How to break the vicious circle of 'never good enough'
Perfectionism can be healthy but when it becomes unhealthy and turns into 'clinical perfectionism' (sometimes referred to as 'dysfunctional perfectionism') is can cause serious problems. It is associated with different mental health problems, including depression, anxiety, eating disorders and chronic fatigue syndrome.
Those suffering from clinical perfectionism tend to judge themselves predominantly in terms of the pursuit and attainment of personally demanding standards and often feel unable to be flexible and change their goals, despite the significant negative impact that the pursuit of perfectionism may have on their quality of life.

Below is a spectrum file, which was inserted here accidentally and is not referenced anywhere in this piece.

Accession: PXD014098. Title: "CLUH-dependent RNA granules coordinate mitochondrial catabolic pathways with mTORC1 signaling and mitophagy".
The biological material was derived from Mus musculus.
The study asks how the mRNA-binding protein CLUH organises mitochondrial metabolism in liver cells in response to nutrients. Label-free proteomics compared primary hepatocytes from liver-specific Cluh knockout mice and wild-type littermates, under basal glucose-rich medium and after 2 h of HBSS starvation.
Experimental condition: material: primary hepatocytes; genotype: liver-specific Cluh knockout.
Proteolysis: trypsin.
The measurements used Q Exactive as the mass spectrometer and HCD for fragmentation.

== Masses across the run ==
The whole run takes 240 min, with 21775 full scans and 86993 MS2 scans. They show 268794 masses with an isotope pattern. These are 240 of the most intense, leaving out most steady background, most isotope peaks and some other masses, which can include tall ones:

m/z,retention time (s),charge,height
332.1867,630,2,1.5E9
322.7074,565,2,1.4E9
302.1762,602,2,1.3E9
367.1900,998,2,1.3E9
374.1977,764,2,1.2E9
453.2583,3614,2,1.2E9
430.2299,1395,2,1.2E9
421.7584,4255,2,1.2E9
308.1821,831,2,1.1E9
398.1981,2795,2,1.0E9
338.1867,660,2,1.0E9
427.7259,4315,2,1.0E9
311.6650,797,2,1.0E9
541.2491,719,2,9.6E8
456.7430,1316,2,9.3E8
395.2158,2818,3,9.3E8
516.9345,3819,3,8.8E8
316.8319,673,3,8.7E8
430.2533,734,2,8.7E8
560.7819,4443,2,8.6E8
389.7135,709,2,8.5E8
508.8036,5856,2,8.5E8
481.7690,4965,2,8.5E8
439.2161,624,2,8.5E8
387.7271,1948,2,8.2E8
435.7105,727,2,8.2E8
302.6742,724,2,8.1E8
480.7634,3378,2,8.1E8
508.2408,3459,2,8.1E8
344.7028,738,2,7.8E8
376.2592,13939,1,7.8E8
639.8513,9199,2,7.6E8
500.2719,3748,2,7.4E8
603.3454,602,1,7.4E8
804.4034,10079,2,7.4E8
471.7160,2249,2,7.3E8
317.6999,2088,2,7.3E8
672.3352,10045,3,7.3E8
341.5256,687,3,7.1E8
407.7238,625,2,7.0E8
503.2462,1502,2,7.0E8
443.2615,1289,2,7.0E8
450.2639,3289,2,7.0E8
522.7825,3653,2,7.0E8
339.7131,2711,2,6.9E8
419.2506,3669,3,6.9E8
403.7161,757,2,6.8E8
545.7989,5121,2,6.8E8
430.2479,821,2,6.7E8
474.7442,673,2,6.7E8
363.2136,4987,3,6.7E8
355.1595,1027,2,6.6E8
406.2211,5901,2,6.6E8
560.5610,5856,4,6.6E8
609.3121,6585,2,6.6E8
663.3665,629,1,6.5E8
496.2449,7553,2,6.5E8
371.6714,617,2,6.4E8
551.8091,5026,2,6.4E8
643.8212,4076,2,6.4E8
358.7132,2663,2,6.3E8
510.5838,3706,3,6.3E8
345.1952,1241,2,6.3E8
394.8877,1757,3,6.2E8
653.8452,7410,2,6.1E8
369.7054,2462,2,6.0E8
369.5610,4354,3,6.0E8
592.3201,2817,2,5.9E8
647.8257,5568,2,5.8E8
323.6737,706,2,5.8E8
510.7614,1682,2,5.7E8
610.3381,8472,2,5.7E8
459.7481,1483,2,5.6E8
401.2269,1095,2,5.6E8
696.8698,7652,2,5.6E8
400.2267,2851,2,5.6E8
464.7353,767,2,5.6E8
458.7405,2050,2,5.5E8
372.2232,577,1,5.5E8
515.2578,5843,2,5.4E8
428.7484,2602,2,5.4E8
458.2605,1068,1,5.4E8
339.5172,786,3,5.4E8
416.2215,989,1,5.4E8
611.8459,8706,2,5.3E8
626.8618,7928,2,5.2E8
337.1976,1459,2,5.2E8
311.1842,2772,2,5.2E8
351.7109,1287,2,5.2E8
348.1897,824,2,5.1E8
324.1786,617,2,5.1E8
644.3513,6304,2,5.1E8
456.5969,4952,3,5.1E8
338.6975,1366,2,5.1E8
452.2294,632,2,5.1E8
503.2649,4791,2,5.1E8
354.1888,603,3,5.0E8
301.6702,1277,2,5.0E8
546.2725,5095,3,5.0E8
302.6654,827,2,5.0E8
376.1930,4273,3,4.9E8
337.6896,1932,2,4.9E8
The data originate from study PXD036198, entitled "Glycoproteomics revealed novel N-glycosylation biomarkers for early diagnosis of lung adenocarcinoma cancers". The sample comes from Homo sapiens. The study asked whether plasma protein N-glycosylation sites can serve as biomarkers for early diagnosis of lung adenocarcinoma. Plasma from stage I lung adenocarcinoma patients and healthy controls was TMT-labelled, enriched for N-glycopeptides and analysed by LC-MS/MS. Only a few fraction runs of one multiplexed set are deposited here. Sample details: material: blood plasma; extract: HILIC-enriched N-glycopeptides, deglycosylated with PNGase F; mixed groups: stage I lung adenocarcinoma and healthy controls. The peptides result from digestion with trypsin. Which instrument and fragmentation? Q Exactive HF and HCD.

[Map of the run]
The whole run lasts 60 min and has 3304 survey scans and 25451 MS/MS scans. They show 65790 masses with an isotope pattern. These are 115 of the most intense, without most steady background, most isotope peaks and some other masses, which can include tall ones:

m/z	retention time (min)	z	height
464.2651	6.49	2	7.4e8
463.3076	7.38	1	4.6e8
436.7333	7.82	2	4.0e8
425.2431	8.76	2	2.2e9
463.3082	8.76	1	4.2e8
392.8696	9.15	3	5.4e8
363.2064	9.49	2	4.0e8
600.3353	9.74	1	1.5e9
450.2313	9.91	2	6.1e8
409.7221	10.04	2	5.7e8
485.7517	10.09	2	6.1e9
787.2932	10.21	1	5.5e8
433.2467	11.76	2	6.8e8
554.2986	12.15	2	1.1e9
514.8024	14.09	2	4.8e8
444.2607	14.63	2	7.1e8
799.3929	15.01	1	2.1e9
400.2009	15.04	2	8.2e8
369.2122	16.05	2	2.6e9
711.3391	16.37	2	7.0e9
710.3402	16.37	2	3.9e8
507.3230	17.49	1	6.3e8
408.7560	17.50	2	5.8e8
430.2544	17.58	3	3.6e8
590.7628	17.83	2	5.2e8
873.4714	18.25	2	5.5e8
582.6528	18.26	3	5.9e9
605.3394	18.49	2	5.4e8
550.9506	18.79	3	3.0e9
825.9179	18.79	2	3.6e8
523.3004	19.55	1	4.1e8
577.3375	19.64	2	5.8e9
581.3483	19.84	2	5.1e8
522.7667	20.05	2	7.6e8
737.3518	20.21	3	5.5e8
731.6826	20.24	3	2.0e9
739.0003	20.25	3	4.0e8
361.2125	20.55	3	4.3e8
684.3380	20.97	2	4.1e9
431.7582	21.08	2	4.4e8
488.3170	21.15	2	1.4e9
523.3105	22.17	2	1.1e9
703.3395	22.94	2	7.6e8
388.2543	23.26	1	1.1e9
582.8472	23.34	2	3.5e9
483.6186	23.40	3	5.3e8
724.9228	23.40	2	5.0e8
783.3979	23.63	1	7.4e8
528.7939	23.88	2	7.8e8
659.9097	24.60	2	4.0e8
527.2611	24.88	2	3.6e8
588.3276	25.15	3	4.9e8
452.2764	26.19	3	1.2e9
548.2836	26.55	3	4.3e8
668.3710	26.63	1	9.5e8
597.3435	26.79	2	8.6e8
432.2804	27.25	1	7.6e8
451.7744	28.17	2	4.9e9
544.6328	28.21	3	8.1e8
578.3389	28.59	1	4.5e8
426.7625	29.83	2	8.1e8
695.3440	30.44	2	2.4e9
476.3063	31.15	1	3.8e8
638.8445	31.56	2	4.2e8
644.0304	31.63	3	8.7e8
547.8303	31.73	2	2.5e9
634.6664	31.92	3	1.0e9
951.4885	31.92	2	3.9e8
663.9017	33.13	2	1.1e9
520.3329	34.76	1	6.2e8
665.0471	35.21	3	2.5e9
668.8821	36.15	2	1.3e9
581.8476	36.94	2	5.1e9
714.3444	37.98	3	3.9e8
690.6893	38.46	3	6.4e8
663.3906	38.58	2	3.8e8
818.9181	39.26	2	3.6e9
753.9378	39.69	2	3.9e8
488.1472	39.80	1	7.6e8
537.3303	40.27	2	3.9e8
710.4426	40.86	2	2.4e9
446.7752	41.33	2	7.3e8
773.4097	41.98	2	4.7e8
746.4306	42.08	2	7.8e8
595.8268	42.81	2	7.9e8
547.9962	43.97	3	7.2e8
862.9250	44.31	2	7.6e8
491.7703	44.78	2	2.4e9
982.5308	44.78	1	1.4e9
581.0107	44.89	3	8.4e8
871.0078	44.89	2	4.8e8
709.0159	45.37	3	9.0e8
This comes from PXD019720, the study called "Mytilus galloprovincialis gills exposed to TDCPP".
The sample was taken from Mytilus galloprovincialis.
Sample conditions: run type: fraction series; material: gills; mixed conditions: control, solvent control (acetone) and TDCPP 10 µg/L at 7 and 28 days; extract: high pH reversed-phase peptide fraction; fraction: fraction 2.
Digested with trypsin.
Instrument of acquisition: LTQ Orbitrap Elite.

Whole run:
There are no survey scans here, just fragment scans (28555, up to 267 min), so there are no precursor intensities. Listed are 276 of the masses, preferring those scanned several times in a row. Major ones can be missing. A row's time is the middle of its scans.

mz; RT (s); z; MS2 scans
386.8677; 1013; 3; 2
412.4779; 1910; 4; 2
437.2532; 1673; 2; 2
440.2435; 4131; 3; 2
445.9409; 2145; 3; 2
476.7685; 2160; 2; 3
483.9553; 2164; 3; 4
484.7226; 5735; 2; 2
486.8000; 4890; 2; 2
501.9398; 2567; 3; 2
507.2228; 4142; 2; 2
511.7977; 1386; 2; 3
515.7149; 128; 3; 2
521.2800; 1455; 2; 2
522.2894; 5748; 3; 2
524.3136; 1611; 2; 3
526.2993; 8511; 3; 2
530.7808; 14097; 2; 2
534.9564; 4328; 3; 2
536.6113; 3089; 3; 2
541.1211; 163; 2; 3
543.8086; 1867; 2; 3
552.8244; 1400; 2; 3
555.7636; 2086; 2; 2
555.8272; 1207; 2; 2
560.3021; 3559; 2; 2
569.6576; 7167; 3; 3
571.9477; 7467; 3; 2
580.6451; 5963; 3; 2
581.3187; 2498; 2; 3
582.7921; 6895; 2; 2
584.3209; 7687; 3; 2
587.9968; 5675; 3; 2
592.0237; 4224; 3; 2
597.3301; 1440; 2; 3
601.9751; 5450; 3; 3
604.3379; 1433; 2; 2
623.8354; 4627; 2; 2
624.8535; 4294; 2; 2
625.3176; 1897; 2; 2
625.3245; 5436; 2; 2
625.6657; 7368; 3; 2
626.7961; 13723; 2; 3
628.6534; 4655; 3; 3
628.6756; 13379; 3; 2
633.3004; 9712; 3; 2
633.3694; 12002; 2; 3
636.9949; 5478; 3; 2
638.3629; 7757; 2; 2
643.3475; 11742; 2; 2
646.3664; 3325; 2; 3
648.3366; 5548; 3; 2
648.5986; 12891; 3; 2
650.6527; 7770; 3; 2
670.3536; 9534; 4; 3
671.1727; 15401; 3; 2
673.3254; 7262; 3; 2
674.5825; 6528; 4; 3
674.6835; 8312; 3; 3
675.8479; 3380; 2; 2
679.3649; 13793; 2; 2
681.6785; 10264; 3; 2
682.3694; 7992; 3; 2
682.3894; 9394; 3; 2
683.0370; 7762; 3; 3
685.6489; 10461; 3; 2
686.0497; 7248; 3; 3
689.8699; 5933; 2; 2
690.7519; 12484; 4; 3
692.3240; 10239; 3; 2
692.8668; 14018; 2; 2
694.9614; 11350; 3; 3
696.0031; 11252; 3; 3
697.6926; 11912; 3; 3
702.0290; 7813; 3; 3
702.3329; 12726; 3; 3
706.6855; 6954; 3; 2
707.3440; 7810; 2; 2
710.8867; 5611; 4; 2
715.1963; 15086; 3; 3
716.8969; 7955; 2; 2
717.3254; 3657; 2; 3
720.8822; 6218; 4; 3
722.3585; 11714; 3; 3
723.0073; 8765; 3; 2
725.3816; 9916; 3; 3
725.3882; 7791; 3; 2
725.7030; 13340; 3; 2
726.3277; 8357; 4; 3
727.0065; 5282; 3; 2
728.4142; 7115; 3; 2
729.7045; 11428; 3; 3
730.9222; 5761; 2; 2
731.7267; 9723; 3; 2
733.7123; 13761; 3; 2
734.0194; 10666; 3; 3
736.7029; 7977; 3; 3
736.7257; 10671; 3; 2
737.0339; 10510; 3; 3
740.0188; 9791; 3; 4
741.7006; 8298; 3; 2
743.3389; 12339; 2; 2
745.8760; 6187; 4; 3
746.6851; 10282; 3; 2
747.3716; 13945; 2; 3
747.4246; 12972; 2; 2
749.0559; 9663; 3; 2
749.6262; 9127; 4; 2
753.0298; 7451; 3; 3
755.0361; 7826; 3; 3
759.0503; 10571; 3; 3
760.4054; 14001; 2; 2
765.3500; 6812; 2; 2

- Description of Clinical Perfectionism
- Clinical Perfectionism and depression, anxiety, eating disorders, chronic fatigue
- Identifying the problem and monitoring
- Overcoming perfectionism - step-by-step self-help course based on CBT principles
- Avoiding relapse
- Case studies
- Other treatments - an overview
--- from the publisher
About the Authors:
Roz Shafran is the Charlie Waller Chair in CBT at the University of Reading.
Dr Sarah Egan is Director of the Clinical Psychology programme at Curtin University in Perth, Australia and is also the Australian representative of the American Association for Behavior and Cognitive Psychotherapy international associates committee.
Professor Tracey Wade teaches at the School of Psychology at Flinders University in Adelaide, Australia and is Course Director of the university's Clinical Postgraduate training programmes.